I live in west London, right under the Heathrow flightpath, and my flat backs on to a fairly busy railway line that sometimes sees traffic at all hours of the day and night. Noisy, yes, but still a great place to live because (and this may surprise some people) of all the wildlife in the area. There is a perhaps surprising amount of green space nearby, creating perfect habitats for numerous creatures – you’ll find a small park and various allotments (some in use, some derelict) within a block or so of my flat, and the railway line itself is flanked by trees and other greenery.
In the last couple of weeks alone, I have encountered cheeky squirrels, embarrassed foxes, and all kinds of noisy bird life in my neighbourhood. I’ve even seen a kestrel round here once or twice – that really was an unusual and magical experience. I’ve also seen unexpected bats at QPR’s Loftus Road stadium in Shepherd’s Bush, but that’s another story!
I can birdwatch from my desk (I’m actually watching some very cute little pied wagtails hopping around in the trees as I write this), and also from my kitchen window – which makes doing the washing up a much more enjoyable chore! I keep my essential kit of binoculars and a bird identification book on the kitchen counter in case I spot anything interesting while I’m doing the dishes. And it was indeed while washing up one day recently that I first noticed the magpie nest in one of the bare, wintery trees on the other side of the railway line.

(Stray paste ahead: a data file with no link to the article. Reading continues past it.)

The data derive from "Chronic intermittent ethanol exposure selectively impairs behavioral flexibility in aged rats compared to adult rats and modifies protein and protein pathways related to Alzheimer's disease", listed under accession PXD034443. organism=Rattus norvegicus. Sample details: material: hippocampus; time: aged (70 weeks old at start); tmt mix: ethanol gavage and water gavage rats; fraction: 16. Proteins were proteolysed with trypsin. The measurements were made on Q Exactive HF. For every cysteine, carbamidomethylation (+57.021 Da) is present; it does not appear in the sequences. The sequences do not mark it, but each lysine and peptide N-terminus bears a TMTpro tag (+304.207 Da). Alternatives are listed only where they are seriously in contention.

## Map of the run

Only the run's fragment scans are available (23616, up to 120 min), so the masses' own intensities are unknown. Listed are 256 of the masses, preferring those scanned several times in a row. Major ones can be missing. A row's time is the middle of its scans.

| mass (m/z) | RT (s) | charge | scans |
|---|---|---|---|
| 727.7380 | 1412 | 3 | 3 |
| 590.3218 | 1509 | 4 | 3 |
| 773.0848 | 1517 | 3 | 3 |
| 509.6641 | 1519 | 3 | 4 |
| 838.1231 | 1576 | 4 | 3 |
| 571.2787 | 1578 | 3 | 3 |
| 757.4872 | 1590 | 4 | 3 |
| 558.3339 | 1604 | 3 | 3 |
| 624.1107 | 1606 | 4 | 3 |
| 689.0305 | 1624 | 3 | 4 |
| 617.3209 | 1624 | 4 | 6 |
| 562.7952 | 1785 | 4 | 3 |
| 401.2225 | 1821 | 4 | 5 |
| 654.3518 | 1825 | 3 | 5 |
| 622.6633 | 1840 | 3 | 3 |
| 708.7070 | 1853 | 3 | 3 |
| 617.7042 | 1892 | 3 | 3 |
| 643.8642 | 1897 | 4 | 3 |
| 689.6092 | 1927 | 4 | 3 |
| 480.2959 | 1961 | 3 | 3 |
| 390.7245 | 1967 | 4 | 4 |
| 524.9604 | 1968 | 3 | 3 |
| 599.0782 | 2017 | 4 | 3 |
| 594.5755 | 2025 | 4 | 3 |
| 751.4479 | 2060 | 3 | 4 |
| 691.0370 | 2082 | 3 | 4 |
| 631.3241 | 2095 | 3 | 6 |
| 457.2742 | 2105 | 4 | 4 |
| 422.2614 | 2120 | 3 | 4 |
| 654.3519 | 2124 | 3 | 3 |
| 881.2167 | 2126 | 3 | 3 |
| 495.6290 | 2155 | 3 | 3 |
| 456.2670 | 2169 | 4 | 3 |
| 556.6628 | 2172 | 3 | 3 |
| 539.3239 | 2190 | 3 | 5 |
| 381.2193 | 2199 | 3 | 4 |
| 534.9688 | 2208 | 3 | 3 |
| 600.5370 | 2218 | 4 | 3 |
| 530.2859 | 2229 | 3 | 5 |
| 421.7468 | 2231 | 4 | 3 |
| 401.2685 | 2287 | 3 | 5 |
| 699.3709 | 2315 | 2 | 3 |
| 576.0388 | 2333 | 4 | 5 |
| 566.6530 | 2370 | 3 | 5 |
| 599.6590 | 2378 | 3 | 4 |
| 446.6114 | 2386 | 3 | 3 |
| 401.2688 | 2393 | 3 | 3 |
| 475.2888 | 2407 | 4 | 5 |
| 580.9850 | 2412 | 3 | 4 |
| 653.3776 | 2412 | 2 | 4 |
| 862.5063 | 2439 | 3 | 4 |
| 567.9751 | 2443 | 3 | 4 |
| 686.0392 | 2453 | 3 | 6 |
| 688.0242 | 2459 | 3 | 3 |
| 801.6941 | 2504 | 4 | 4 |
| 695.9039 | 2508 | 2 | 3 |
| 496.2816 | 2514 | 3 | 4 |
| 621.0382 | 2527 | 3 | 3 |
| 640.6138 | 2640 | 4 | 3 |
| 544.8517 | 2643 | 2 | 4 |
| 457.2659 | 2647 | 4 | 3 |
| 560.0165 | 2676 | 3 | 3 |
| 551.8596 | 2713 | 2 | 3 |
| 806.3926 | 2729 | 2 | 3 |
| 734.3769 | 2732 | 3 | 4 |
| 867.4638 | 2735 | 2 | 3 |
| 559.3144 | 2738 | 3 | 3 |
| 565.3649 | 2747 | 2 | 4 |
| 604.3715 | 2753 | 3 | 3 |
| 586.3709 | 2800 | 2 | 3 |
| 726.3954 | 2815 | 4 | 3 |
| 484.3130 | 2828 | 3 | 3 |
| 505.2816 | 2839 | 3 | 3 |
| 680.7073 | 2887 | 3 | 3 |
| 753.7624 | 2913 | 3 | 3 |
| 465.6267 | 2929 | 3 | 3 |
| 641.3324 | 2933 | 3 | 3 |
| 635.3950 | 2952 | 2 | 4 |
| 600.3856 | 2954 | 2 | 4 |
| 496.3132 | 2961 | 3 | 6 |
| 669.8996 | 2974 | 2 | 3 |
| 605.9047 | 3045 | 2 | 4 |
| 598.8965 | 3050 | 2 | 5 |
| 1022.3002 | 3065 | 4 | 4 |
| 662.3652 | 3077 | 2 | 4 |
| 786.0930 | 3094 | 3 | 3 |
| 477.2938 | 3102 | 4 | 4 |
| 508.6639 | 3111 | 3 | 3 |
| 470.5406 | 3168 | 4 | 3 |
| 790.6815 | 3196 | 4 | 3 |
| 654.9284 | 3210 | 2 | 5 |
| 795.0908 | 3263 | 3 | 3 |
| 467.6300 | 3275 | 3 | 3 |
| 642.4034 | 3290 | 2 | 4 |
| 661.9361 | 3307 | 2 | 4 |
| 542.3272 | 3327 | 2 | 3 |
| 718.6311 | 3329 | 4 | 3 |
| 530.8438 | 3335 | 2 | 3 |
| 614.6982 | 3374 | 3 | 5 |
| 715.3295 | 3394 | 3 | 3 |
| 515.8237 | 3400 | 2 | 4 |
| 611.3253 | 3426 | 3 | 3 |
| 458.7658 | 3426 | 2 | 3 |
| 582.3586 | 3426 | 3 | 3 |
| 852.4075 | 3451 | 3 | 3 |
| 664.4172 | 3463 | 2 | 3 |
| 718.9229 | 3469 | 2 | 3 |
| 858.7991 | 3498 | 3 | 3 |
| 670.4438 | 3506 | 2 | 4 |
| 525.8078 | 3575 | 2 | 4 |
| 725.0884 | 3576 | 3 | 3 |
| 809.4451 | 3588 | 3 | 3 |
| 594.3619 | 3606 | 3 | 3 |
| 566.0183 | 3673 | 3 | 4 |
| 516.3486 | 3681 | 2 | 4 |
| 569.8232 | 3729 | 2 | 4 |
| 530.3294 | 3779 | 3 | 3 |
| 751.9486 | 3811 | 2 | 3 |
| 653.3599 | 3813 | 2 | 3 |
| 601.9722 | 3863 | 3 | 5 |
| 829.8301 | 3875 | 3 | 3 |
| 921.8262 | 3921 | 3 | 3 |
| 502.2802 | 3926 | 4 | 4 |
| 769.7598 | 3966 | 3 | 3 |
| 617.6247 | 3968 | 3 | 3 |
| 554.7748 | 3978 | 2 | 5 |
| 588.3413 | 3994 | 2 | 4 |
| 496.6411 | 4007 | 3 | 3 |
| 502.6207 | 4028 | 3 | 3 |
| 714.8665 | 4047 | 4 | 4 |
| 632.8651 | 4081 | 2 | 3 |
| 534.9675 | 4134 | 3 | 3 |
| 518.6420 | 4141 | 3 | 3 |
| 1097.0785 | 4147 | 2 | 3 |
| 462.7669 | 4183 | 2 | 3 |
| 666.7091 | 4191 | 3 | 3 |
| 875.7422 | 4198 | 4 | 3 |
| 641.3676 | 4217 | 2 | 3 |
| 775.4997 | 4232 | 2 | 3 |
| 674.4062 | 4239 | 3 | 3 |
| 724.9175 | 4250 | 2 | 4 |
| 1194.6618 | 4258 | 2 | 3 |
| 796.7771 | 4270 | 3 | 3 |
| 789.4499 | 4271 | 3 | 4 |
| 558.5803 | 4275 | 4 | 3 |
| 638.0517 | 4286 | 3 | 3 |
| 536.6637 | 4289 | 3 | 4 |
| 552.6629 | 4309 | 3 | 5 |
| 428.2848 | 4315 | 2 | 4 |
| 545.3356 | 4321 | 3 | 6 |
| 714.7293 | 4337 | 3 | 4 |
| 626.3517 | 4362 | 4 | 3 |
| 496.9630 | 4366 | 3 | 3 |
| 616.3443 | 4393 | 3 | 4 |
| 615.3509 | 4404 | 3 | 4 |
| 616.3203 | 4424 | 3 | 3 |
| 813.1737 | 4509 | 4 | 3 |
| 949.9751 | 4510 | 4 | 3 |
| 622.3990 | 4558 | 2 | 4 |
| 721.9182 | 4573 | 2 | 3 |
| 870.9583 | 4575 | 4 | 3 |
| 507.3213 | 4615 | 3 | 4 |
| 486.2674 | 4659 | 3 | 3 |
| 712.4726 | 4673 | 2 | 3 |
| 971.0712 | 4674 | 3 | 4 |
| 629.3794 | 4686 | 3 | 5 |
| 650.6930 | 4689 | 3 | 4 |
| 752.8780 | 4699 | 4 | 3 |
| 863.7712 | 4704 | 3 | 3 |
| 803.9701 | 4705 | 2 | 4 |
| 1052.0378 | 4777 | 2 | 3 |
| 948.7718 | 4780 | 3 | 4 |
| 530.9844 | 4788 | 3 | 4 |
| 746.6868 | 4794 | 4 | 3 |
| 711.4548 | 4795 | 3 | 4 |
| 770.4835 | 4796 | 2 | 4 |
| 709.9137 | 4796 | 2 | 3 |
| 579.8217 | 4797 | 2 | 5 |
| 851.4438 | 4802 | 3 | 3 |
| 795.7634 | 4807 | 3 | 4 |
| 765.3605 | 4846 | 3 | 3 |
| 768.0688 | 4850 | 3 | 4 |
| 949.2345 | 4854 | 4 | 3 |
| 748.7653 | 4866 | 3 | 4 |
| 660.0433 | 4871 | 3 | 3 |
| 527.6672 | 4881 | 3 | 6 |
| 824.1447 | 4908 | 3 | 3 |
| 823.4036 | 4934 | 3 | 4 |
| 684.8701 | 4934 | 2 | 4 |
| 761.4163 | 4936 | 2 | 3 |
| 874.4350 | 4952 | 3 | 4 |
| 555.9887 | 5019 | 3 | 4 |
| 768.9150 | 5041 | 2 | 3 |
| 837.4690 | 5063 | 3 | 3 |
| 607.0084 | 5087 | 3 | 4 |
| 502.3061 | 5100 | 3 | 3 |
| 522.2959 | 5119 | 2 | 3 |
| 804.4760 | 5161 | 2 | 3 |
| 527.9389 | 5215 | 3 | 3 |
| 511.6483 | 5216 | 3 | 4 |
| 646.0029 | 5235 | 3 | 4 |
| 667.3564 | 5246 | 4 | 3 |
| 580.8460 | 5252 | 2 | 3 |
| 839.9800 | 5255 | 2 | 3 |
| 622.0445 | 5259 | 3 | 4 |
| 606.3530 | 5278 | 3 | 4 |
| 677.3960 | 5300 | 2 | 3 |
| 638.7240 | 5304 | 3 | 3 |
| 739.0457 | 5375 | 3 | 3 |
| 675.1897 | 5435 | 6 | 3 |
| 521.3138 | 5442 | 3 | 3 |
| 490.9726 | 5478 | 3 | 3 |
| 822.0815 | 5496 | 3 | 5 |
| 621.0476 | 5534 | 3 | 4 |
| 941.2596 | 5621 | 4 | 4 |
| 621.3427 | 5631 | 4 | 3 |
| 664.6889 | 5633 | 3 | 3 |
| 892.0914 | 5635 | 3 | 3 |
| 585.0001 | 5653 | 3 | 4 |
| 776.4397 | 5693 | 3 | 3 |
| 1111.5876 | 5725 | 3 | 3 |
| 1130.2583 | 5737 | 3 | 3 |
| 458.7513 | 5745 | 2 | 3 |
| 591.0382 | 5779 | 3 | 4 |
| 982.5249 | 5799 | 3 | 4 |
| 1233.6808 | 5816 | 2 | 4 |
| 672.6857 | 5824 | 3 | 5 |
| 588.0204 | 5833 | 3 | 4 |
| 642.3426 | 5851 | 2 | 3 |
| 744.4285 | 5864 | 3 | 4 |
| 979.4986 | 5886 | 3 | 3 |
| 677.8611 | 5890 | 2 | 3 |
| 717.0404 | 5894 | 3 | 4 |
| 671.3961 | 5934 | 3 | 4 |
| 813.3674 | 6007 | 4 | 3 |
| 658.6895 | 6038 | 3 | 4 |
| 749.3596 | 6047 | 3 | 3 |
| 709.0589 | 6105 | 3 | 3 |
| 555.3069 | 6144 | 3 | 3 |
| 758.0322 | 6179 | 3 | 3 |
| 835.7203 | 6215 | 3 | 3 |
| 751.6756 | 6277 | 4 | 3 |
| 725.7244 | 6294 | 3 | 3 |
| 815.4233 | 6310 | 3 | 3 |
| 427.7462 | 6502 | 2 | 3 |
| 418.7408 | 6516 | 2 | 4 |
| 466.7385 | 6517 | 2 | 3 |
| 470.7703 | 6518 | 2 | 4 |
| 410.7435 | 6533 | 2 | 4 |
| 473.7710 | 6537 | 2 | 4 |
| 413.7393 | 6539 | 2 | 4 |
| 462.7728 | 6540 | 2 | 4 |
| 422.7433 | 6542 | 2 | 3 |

The nest was still under construction at the time, and at first I wondered what it was – until I saw a pair of magpies flying in and out, beaks full of twigs and other nest-building materials. The magpies themselves look like they’re fairly young, and I suspect this might be their first nest – although they have done a great job on it! So, since then, I’ve been keeping an eye on things when I can, and I’m becoming more and more fascinated by this little family to be.
Having observed them for several weeks now, I reckon this pair of magpies are going to make great parents. My favourite example of this happened one afternoon, as I watched as the two of them defended their tree from a squirrel, taking it in turns to dive at the cheeky creature until they had it cornered at one end of a branch. The trespassing squirrel and the male magpie stared each other out for a while, waiting to see who would be the first to blink. It turned out to be the squirrel, who eventually sloped off like a sulky teenager who’d meant to do that all along: “I didn’t want to be in this tree anyway, it’s a booooring tree…”
Magpies aren’t always the most popular of birds, but you can probably tell that I’ve become quite attached to this pair, and really hope their nest is a success. Of course, I’m very much hoping to catch a glimpse of any chicks, and I will update you with all the details if I do. Meanwhile, I’ll continue to watch as I wash up, binoculars at the ready…